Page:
The Gate

ChristopherAlexander said "Once we have built the gate, we can pass through it to the practice of the timeless way". To ChristopherAlexander, his pattern language was supposed to be TheGate to the timeless way of building. He did not think that his pattern language WAS the timeless way of building, but he hoped that if people followed it, they would be led to the timeless way of building.


What makes you think we can ever get through that gate? -- PeterMerel

The timeless way is what (some) people really do. His pattern language is supposed to help other people learn to practice the timeless way. Now, perhaps you could argue that there is no timeless way, that the qualities that Alexander appreciated existed only in his own mind. But if you agree that they exist, and that some people are able to make buildings with those qualities, then the natural question is "How can I do it?" or "How can we teach other people to do it?" ChristopherAlexander thought his pattern language would teach people how to do it. He did not think that his pattern language completely captured everything about the timelesss way of building, but he hoped it captured enough.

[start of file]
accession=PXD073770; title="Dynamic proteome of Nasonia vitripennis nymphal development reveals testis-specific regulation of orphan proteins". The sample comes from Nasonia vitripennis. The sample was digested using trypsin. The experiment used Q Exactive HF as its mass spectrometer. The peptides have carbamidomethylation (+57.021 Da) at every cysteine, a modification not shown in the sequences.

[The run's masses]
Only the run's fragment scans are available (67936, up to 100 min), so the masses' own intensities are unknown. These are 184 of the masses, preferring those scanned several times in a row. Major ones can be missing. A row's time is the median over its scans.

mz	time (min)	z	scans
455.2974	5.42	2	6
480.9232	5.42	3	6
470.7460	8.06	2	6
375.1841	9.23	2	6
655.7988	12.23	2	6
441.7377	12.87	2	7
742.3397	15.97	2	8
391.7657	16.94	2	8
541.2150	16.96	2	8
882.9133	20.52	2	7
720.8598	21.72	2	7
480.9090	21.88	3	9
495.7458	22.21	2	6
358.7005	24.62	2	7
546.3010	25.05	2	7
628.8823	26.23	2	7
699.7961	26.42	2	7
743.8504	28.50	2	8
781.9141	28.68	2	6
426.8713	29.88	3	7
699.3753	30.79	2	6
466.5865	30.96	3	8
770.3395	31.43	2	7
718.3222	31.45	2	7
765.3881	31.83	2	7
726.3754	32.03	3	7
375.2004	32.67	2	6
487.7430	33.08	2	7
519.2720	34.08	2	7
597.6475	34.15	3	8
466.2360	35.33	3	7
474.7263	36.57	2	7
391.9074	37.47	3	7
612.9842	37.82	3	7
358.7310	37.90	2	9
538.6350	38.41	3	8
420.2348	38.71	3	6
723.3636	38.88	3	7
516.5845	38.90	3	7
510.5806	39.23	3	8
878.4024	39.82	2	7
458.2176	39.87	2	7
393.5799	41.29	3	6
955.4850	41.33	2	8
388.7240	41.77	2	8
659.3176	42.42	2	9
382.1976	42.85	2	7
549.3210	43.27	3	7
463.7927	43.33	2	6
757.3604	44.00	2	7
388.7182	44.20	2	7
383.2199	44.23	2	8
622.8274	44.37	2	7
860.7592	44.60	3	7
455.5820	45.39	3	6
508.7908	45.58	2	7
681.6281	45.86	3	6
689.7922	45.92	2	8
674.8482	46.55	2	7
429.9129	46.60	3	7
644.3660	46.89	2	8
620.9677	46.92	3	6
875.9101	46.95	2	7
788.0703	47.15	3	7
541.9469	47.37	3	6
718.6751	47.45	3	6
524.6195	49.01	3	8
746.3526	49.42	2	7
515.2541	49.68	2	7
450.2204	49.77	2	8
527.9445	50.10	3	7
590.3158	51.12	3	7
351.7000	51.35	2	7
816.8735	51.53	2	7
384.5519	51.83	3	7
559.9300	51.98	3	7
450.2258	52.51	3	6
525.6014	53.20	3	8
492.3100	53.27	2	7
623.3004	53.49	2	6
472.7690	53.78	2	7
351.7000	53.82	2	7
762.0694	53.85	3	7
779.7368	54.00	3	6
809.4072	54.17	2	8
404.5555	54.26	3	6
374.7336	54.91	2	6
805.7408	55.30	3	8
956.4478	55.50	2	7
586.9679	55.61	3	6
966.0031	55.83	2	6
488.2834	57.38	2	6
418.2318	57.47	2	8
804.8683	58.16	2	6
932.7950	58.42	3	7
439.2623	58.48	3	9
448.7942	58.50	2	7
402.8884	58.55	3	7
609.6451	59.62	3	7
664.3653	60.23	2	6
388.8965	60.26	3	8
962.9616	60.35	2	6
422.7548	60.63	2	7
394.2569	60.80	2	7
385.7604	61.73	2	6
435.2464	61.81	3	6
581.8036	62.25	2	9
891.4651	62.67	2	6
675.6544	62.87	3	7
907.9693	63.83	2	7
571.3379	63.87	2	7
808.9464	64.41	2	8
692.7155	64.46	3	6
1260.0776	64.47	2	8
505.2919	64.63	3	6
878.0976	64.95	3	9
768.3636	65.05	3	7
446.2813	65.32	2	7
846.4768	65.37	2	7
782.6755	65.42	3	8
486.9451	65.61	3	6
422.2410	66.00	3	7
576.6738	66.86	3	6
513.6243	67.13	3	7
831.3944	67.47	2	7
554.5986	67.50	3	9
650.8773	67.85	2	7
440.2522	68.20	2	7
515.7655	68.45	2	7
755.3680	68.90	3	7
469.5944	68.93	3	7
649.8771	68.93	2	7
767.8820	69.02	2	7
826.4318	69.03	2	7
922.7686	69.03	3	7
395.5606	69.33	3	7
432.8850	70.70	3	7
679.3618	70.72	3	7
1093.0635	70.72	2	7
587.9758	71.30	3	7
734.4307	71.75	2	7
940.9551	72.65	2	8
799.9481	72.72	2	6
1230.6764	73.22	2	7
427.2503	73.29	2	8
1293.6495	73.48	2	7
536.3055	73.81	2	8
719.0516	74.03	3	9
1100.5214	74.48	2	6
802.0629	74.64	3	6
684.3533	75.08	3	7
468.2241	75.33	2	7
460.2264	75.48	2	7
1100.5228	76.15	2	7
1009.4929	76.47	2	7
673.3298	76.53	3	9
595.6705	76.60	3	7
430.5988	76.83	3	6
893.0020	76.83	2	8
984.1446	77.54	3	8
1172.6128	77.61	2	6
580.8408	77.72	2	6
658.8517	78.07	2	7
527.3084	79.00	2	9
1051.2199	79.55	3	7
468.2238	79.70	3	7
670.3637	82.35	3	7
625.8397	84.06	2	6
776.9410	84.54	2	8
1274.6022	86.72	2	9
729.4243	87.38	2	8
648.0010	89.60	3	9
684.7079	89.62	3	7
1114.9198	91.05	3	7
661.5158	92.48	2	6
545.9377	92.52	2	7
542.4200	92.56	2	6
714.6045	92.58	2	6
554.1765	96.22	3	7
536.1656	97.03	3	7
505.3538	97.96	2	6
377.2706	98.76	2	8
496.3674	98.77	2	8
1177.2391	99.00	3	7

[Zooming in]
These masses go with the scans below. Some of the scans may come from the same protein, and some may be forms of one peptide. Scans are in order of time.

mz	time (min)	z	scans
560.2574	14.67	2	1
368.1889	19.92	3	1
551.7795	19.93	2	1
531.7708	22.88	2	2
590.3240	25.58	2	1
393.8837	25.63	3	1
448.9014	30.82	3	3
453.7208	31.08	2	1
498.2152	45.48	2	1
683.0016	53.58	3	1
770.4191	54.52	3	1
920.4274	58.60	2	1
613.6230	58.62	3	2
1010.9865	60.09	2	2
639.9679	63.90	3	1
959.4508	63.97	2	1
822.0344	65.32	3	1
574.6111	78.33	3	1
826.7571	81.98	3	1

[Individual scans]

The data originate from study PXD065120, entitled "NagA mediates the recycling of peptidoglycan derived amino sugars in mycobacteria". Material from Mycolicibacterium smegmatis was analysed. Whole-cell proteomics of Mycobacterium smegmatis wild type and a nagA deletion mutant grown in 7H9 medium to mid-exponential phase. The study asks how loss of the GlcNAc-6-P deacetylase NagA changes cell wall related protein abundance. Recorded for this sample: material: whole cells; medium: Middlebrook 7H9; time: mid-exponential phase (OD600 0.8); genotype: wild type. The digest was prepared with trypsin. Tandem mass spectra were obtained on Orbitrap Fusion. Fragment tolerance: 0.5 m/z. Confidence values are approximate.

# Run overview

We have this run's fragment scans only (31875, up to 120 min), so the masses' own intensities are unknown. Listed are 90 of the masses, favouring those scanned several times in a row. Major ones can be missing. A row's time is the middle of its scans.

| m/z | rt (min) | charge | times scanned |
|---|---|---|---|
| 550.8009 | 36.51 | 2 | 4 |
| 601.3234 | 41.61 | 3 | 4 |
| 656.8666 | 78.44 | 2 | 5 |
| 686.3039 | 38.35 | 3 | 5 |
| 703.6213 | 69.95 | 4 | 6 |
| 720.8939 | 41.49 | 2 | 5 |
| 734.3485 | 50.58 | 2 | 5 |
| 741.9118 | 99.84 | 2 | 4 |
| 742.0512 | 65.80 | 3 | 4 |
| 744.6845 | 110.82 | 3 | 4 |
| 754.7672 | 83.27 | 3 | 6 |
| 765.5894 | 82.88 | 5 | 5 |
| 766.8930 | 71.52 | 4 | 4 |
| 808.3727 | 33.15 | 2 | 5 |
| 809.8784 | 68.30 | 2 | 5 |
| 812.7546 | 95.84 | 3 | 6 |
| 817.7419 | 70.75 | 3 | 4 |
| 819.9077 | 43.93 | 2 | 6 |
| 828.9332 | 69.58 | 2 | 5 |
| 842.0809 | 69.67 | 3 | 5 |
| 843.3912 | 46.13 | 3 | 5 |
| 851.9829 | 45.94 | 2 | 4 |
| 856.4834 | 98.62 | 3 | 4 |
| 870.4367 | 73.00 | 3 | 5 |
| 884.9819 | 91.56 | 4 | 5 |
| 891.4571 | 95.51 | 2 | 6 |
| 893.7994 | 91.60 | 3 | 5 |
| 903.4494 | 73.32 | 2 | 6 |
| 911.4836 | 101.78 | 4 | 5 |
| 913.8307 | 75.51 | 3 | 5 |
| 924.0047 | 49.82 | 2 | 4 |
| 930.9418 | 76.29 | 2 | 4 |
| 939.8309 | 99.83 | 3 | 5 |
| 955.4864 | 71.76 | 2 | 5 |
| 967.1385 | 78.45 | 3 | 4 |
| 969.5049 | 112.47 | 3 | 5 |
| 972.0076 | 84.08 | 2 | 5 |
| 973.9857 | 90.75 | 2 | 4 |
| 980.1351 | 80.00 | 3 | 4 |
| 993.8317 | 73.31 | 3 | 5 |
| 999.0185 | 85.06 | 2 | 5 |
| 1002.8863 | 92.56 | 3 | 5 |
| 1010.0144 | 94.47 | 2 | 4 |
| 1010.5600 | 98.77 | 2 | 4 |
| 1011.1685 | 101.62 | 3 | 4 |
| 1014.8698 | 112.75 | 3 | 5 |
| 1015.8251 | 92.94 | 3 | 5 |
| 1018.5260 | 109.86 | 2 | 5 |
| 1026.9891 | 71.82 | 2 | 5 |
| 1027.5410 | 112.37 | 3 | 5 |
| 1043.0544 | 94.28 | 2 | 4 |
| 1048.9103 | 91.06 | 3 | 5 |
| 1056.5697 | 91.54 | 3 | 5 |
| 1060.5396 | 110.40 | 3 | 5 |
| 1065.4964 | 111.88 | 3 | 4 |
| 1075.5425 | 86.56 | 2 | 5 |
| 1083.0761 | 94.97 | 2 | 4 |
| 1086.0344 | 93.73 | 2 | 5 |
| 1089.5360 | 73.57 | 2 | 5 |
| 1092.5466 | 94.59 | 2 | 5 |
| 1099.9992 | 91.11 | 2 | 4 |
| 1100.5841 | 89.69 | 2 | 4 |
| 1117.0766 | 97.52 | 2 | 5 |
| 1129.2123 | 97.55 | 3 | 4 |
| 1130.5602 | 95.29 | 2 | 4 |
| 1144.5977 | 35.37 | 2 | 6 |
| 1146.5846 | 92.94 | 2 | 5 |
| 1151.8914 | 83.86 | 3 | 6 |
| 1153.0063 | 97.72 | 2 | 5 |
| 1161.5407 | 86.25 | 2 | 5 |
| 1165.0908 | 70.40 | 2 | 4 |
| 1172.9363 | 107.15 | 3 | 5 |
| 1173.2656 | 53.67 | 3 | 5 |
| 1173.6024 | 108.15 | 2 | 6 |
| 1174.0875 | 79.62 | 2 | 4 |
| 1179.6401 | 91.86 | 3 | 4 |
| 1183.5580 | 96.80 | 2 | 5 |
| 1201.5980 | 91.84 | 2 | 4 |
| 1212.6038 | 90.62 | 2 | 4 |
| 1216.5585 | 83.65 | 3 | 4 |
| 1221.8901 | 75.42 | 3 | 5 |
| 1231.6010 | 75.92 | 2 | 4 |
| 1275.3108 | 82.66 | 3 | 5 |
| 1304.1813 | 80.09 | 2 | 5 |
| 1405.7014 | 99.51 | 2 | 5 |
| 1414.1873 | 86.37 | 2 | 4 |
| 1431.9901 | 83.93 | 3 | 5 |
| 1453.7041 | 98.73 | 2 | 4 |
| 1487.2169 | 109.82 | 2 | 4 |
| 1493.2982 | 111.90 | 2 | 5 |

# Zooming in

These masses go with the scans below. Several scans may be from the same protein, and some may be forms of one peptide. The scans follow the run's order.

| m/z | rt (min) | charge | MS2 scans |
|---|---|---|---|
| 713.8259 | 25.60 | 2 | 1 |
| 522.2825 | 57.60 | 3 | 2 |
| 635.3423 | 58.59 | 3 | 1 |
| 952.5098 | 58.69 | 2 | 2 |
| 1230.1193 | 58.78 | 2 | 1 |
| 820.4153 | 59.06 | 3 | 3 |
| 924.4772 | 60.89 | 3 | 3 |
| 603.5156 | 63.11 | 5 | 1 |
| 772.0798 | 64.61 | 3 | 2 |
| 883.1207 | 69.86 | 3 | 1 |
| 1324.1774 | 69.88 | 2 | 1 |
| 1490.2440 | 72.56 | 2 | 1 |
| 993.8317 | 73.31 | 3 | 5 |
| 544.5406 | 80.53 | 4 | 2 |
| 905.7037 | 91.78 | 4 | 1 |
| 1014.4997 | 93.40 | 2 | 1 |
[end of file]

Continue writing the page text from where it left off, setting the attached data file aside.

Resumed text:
The proof that his pattern language is the gate to the timeless way of building would be if people studied it and then were able to practice the timeless way. ChristopherAlexander did not think that this happened. Thus, he would probably argue that his pattern language was NOT the gate to the timeless way of building after all. Nevertheless, it was a reasonable goal at the time.

Any methodology attempts to be a gate into some area of expertise. "Read this book and you will become a better object-oriented designer!" Obviously some people become experts, so something must be a gate. However, a lot of people seem to be unhappy when you say that TheGate is to practice your craft, hang around with experts and have them critique your work, and after enough years, if you work hard enough and are smart enough, you will become an expert yourself. We all want a silver bullet.

-- RalphJohnson

"The Timeless Way" is more KungFuTse than LaoTse. The very first line of Lao is (more or less literally)

 TheFlow? that flows is not some timeless/cosmic/abstract flow
This is thought by many to be a direct reaction against confucian notions of ideals and perfect orders.